The Electric Commentary

Wednesday, March 02, 2005

The Death Penalty

I basically agree with Jon Rowe about the death penalty. I'm against it in general for fear of an innocent being executed (which has never happened in the US as Prof. Rowe correctly points out, although I would like to hear the details of the case mentioned by his father), but in what I call "duh" cases (Dahmer and the like) I see no problem with it.

Yesterday the SCOTUS decided in the case of Roper v. Simmons that sentencing a minor to death violated the 8th amendment prohibition on cruel and unusual punishment. I agree with this sentiment in a general way, however I would like to take this opportunity to point out that Anthony Kennedy is a wishy-washy knob with no judicial philosophy to speak of.

In this opinion he relies on the "National Consensus" (as did the lower court):

The evidence of national consensus against the death
penalty for juveniles is similar, and in some respects
parallel, to the evidence Atkins held sufficient to demon-
strate a national consensus against the death penalty for
the mentally retarded. When Atkins was decided, 30
States prohibited the death penalty for the mentally re-
tarded. This number comprised 12 that had abandoned
the death penalty altogether, and 18 that maintained it
but excluded the mentally retarded from its reach. 536
U. S., at 313Œ315. By a similar calculation in this case, 30
States prohibit the juvenile death penalty, comprising 12
that have rejected the death penalty altogether and 18
that maintain it but, by express provision or judicial in-
terpretation, exclude juveniles from its reach. See Appen-
dix A, infra.



He also relied on international law, which is a topic for another day. This is all fine and good, however, what does the national consensus have to do with anything? When a majority of the people are in favor of a policy, the way we implement that policy (or alternatively, eliminate that policy) is through the legislature. I'm against sentencing minors to death, but why should my opinion matter in the state of Texas or Utah or New Hampshire or Missouri? Circumstances are different in these states, and it is extremely presumptuous of an unelected federal judicial body to tell them what policies they may implement simply based on national consensus. (Note: The word "Consensus" appears 13 times in Kennedy's opinion.) Orin Kerr presents a similar argument better than I ever could here.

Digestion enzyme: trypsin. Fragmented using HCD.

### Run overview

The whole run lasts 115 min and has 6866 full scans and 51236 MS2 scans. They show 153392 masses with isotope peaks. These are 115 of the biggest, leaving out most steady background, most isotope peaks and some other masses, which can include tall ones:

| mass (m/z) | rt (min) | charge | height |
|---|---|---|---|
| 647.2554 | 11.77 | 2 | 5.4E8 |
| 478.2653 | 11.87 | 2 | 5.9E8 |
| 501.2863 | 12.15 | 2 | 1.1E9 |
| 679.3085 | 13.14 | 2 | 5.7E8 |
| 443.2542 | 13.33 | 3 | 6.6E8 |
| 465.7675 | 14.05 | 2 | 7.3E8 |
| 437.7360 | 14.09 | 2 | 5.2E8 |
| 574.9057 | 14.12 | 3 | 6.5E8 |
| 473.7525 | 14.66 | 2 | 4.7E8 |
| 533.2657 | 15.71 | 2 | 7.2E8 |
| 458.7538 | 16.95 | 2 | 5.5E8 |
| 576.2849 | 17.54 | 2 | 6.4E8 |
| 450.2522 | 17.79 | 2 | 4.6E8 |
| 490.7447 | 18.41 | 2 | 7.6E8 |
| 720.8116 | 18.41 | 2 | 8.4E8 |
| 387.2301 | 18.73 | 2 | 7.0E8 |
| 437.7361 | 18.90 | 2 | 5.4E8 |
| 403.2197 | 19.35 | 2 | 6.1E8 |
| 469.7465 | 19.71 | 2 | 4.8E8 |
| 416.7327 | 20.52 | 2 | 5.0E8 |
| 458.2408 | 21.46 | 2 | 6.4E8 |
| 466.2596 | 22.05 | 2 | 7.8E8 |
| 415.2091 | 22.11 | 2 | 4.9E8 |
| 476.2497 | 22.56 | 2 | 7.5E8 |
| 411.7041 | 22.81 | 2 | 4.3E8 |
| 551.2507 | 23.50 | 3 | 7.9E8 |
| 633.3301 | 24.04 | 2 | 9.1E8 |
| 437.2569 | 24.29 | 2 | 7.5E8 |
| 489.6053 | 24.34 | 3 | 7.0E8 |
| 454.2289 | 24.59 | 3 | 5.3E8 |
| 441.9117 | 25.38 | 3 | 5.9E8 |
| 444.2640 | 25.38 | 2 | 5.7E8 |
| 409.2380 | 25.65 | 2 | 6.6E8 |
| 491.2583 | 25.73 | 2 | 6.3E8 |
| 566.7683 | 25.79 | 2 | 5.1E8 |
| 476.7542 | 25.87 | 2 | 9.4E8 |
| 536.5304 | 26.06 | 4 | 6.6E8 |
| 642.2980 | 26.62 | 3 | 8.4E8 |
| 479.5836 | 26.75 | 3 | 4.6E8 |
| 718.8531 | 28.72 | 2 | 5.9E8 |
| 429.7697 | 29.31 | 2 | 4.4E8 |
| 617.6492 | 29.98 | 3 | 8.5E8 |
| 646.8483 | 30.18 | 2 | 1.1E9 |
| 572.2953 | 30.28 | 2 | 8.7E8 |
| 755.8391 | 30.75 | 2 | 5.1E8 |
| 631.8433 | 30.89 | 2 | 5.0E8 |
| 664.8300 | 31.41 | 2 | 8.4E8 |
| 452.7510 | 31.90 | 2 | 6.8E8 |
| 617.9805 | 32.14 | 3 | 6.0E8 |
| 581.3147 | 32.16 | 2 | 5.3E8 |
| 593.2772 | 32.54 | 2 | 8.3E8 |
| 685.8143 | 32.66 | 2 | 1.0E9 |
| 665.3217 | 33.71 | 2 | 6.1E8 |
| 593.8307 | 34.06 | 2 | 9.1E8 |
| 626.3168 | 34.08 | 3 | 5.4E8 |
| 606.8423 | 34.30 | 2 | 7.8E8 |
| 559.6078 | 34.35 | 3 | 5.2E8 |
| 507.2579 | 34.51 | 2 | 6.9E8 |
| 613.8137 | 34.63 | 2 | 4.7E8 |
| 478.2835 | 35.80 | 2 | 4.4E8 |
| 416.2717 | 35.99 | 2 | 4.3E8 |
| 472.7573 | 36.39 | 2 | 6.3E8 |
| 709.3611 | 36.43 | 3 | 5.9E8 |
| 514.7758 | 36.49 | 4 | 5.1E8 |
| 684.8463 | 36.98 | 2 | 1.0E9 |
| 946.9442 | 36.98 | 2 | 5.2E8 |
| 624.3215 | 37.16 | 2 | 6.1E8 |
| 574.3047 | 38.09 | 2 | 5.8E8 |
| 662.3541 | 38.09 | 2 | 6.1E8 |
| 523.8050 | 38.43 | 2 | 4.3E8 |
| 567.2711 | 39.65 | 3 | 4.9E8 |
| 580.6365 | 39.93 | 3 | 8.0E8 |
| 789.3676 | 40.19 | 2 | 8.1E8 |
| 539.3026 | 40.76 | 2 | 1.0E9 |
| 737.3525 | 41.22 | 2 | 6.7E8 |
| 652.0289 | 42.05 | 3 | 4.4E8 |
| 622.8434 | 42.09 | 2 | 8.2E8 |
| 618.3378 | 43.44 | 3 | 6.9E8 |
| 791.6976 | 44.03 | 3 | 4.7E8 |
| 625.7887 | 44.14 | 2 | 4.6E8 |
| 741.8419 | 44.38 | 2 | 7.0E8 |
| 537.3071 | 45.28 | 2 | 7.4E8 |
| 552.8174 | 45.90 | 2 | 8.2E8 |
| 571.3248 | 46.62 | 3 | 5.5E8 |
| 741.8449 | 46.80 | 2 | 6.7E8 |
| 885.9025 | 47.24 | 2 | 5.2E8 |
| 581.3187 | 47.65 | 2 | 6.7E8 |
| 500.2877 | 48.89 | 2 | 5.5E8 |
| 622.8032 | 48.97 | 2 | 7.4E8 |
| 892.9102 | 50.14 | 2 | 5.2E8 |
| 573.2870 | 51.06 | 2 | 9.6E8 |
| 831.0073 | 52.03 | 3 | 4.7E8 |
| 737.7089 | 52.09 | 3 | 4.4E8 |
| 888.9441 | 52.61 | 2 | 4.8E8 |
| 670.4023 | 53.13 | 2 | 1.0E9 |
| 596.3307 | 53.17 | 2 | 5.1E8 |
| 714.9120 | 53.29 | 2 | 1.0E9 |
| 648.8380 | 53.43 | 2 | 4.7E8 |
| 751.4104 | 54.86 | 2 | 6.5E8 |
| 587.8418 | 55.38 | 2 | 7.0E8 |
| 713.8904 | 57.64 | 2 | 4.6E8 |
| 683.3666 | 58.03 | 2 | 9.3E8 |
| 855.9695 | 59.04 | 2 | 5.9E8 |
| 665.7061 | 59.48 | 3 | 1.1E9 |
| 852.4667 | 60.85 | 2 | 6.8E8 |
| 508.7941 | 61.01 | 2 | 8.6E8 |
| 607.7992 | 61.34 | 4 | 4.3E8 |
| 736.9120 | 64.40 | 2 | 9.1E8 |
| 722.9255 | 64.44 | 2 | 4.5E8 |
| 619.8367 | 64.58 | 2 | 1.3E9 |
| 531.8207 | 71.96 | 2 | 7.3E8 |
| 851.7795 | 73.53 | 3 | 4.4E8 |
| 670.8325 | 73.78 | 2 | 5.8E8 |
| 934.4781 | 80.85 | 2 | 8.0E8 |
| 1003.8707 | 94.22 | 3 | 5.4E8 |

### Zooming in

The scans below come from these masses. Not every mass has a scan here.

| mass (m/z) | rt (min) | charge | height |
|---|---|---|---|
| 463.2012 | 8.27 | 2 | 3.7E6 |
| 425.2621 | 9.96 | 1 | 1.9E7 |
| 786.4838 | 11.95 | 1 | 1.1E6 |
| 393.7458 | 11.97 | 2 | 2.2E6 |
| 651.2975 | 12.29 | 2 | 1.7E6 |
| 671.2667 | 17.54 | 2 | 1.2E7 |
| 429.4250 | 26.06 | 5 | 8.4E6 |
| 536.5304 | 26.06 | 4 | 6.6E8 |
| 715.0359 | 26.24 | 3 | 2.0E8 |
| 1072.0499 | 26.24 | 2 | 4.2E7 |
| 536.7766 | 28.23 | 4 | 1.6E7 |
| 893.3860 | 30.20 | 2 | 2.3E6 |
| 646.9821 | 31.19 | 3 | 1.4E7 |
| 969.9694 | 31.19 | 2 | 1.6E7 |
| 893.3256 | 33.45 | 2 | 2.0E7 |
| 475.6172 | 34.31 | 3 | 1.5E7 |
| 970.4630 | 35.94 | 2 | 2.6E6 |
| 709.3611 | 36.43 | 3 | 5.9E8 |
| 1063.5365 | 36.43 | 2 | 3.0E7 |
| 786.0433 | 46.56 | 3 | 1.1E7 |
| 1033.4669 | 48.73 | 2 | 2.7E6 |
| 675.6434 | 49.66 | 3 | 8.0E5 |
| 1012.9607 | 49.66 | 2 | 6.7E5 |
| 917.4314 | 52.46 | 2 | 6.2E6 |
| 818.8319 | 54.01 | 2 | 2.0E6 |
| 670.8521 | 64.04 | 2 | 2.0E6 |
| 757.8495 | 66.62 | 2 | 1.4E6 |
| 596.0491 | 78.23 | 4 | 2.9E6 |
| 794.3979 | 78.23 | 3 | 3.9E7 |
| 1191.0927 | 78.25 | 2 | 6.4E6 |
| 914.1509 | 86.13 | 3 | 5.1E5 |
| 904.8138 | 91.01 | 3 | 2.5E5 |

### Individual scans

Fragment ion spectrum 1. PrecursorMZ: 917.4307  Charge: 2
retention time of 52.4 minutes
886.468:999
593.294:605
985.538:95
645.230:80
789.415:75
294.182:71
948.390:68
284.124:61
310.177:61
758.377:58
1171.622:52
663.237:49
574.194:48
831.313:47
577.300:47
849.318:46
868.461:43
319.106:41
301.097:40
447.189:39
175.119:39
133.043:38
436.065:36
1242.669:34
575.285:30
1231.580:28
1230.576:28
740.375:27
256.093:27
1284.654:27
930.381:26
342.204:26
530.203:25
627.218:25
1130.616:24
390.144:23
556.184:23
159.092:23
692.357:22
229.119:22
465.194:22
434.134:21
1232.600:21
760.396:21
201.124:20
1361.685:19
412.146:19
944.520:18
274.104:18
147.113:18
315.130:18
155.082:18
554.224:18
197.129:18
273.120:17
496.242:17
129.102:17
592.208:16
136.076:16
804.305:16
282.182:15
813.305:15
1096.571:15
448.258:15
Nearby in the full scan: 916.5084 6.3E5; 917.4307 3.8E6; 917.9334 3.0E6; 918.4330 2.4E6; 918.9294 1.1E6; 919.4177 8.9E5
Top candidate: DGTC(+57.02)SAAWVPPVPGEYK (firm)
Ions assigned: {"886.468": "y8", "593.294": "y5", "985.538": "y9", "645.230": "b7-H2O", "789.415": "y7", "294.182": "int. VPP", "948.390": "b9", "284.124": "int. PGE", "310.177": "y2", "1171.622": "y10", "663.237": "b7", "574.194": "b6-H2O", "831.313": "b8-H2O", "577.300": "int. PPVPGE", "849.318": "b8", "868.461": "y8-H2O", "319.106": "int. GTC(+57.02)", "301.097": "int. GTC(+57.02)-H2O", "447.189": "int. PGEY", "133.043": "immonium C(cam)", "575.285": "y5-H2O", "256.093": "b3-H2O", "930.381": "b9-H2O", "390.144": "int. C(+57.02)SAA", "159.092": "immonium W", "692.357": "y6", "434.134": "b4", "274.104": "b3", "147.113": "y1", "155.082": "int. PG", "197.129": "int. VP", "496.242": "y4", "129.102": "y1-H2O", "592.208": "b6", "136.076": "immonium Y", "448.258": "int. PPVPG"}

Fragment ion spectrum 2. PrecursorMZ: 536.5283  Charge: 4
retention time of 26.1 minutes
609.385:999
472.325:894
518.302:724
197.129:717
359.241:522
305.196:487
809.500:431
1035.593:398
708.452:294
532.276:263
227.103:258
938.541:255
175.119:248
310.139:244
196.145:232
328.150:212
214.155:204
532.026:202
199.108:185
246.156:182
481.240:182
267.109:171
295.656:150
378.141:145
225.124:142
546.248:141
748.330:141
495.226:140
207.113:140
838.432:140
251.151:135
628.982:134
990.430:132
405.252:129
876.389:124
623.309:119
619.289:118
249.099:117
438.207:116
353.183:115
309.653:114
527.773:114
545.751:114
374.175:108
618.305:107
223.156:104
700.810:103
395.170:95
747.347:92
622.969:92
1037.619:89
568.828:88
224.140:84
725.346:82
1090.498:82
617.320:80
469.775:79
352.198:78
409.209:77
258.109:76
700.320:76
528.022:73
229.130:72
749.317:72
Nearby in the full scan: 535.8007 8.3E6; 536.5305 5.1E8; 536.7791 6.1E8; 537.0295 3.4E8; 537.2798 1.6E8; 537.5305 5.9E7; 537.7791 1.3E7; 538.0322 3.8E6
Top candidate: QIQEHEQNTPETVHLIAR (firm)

From reading this opinion it appears that Kennedy's opinion, and at least a portion of his jurisprudence, is based on peer pressure. His opinion is the functional equivalent of middle school-aged bullying:

Vermont: Ooohh. Kentucky's sentencing minors to death. None of the cool states are sentencing minors to death.

Wisconsin: Yeahh. We're all way past that. What, did your mom make you do it?

Pennsylvania: Is it hard to sentence kids in those footie pajamas?

Kentucky: You don't know what it's like to be me! We've got minors committing all sorts of heinous crimes!

Rhode Island: Kentucky, I though I knew you. I'm going to the big dance with Delaware instead.


Whether you agree with the policy or not, is this really how you want the Court to make its decisions?

More here, here, and here. Orin Kerr echoes a most common sentiment:

I was disappointed by Justice Kennedy's majority opinion. There just isn't much there to justify overruling a 16-year-old precedent and striking down 18 state laws. I'm not sure about the juvenile death penalty as a matter of policy, but I found Justice Scalia's powerful dissent pretty tough to refute as a matter of constitutional law.

Update: This is pretty good too. As is this.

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